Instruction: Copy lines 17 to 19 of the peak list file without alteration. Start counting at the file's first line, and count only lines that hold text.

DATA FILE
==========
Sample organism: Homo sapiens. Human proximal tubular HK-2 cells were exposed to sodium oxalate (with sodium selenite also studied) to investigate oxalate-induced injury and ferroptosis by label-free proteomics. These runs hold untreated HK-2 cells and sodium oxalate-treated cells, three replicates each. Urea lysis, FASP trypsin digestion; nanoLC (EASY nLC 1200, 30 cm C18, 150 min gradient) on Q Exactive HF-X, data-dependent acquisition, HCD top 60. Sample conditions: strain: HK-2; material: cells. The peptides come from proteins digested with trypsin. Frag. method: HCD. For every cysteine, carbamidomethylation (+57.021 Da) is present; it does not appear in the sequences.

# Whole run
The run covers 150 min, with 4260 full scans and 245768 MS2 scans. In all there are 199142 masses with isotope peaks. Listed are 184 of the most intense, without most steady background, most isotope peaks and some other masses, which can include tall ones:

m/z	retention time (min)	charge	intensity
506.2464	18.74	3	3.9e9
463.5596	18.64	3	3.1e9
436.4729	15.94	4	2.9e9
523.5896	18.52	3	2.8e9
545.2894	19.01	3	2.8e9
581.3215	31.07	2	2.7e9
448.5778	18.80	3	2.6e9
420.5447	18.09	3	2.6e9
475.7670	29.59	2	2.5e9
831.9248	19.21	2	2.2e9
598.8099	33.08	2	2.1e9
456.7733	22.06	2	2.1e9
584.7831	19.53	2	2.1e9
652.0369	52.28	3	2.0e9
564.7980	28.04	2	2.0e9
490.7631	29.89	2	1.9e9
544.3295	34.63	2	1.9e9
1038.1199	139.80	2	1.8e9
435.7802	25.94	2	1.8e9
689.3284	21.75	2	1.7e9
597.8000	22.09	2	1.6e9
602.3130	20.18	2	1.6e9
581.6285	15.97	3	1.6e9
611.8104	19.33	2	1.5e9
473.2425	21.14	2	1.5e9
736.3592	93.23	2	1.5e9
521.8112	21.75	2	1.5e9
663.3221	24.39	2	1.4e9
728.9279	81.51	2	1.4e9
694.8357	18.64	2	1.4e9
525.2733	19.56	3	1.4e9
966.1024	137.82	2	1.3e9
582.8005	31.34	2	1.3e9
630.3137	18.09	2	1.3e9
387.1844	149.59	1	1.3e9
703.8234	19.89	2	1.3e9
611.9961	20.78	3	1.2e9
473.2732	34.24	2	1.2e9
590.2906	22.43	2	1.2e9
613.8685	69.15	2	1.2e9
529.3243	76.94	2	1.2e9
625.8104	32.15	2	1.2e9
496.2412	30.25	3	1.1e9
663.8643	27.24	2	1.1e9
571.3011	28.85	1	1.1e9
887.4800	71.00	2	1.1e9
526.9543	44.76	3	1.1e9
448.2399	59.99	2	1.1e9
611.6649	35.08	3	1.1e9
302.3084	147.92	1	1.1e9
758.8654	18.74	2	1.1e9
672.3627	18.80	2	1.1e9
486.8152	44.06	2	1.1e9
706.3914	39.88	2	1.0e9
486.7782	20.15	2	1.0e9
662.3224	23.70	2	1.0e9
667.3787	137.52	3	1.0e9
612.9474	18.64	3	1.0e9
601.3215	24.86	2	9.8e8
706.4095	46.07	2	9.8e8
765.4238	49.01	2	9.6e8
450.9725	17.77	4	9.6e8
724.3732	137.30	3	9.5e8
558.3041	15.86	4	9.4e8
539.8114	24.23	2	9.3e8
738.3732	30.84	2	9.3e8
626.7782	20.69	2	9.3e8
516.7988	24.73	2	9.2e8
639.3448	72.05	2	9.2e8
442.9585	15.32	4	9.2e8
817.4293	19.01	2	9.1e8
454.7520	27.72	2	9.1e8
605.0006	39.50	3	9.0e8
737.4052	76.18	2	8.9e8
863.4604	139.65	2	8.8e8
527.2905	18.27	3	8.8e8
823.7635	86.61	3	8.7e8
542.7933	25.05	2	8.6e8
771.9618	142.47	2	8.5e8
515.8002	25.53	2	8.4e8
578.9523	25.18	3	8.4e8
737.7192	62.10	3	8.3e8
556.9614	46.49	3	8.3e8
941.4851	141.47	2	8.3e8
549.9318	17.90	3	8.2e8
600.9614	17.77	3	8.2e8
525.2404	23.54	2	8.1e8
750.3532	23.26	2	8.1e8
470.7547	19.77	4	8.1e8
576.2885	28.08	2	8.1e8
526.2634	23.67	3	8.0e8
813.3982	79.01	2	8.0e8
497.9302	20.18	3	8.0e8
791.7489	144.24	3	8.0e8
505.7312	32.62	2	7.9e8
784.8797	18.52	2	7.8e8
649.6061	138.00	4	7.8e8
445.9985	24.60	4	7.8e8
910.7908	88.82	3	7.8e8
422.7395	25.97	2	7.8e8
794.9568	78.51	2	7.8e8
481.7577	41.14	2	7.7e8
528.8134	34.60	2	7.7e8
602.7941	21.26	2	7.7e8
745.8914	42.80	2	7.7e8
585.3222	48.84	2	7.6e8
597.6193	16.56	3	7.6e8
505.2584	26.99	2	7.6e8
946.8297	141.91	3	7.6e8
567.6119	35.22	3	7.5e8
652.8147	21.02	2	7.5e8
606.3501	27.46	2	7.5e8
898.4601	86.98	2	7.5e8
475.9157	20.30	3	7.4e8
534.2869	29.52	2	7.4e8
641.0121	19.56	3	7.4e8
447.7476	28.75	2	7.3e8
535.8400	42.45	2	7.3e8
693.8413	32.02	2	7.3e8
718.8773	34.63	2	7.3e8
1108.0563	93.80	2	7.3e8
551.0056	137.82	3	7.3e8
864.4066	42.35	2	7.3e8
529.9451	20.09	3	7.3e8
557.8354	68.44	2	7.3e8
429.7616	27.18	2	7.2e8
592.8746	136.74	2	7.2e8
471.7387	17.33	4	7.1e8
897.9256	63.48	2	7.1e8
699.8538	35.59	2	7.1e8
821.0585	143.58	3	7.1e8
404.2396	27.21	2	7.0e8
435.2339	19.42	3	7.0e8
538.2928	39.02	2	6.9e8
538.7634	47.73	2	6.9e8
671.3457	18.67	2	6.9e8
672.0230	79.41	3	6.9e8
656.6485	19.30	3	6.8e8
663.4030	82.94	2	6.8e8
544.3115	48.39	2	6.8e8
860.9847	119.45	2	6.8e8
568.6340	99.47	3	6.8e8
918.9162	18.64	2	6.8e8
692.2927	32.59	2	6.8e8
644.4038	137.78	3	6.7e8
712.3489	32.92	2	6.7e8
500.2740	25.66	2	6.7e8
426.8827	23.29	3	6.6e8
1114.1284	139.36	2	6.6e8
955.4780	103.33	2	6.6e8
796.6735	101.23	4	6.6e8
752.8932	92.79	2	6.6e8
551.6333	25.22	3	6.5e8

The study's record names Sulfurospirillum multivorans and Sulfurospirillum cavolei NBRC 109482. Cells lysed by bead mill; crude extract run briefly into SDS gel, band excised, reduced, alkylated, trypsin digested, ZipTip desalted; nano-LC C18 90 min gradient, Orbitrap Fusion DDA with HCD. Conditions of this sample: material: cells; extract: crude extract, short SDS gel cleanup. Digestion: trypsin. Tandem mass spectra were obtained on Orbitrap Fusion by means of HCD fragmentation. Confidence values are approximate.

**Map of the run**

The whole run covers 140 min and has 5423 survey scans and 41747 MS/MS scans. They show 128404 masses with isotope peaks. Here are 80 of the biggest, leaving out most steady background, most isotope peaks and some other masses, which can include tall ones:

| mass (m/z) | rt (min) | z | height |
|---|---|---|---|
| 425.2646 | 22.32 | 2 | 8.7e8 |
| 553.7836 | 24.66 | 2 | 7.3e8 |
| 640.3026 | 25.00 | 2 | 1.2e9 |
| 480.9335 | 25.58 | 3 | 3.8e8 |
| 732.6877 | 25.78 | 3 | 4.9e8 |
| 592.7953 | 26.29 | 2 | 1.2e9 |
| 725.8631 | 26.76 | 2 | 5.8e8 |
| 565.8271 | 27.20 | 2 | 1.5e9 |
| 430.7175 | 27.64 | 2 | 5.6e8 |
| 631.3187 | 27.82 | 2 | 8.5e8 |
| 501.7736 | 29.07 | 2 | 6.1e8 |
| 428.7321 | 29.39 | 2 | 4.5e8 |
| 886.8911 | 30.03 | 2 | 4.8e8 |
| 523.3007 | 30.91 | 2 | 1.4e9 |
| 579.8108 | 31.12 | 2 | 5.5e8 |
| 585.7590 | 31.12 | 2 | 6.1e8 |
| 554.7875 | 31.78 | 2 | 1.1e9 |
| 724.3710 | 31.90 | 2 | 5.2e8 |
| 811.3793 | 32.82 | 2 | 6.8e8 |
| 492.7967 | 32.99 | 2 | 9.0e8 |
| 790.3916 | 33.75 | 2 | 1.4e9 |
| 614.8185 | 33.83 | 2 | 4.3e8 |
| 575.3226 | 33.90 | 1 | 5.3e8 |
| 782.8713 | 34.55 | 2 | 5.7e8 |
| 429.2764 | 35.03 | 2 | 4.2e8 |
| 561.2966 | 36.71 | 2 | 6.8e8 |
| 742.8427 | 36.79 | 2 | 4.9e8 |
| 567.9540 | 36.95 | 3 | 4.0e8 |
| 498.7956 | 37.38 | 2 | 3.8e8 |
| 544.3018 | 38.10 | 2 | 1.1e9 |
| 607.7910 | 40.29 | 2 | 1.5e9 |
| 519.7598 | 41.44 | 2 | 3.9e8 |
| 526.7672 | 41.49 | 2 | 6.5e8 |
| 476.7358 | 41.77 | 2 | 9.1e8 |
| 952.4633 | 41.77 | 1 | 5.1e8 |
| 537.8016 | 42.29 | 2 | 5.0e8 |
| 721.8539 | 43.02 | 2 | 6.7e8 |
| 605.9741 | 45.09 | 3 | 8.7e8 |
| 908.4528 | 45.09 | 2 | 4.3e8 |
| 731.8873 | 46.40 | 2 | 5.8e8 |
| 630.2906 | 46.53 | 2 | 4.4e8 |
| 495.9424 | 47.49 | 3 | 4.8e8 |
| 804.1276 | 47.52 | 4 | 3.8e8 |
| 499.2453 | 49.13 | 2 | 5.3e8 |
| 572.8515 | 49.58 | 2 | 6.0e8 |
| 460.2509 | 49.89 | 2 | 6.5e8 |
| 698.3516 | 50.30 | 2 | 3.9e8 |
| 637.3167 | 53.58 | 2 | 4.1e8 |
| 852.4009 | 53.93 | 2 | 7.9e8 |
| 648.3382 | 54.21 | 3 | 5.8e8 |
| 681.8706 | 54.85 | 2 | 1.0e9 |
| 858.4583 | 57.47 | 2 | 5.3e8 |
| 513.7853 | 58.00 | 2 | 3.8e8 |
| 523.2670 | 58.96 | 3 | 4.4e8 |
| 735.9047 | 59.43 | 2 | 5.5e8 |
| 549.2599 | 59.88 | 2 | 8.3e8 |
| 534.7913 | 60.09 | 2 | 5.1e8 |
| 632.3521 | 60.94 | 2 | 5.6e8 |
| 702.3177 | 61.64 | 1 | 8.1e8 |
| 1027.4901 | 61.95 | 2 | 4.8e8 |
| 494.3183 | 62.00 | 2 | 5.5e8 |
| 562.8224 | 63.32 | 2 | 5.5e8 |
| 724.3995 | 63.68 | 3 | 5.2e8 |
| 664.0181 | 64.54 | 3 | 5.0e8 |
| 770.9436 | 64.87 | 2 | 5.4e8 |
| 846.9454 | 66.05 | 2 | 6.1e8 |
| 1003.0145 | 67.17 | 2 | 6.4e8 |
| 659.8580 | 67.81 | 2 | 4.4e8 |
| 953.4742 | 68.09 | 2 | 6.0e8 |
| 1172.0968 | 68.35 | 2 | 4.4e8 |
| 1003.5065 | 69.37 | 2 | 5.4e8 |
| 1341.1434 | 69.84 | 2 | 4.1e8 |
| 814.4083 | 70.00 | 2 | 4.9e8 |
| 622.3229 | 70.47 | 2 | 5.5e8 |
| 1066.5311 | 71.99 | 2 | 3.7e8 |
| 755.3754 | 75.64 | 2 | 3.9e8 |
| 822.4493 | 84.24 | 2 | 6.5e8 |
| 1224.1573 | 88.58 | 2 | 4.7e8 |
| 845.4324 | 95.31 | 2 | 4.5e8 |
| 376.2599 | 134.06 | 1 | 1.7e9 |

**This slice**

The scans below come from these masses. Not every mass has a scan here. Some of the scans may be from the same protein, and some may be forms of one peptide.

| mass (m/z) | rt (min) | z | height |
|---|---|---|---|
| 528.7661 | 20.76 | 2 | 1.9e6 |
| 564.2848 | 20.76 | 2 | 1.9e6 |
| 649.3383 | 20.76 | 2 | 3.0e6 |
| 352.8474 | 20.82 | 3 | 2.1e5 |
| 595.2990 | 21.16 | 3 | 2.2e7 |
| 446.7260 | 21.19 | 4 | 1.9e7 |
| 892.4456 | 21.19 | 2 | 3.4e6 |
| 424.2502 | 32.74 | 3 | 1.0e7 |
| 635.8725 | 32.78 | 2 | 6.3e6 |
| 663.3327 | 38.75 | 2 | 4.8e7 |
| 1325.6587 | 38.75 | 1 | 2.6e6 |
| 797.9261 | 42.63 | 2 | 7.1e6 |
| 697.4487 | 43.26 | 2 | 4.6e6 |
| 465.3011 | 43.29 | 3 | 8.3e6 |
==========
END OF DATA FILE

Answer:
584.7831	19.53	2	2.1e9
652.0369	52.28	3	2.0e9
564.7980	28.04	2	2.0e9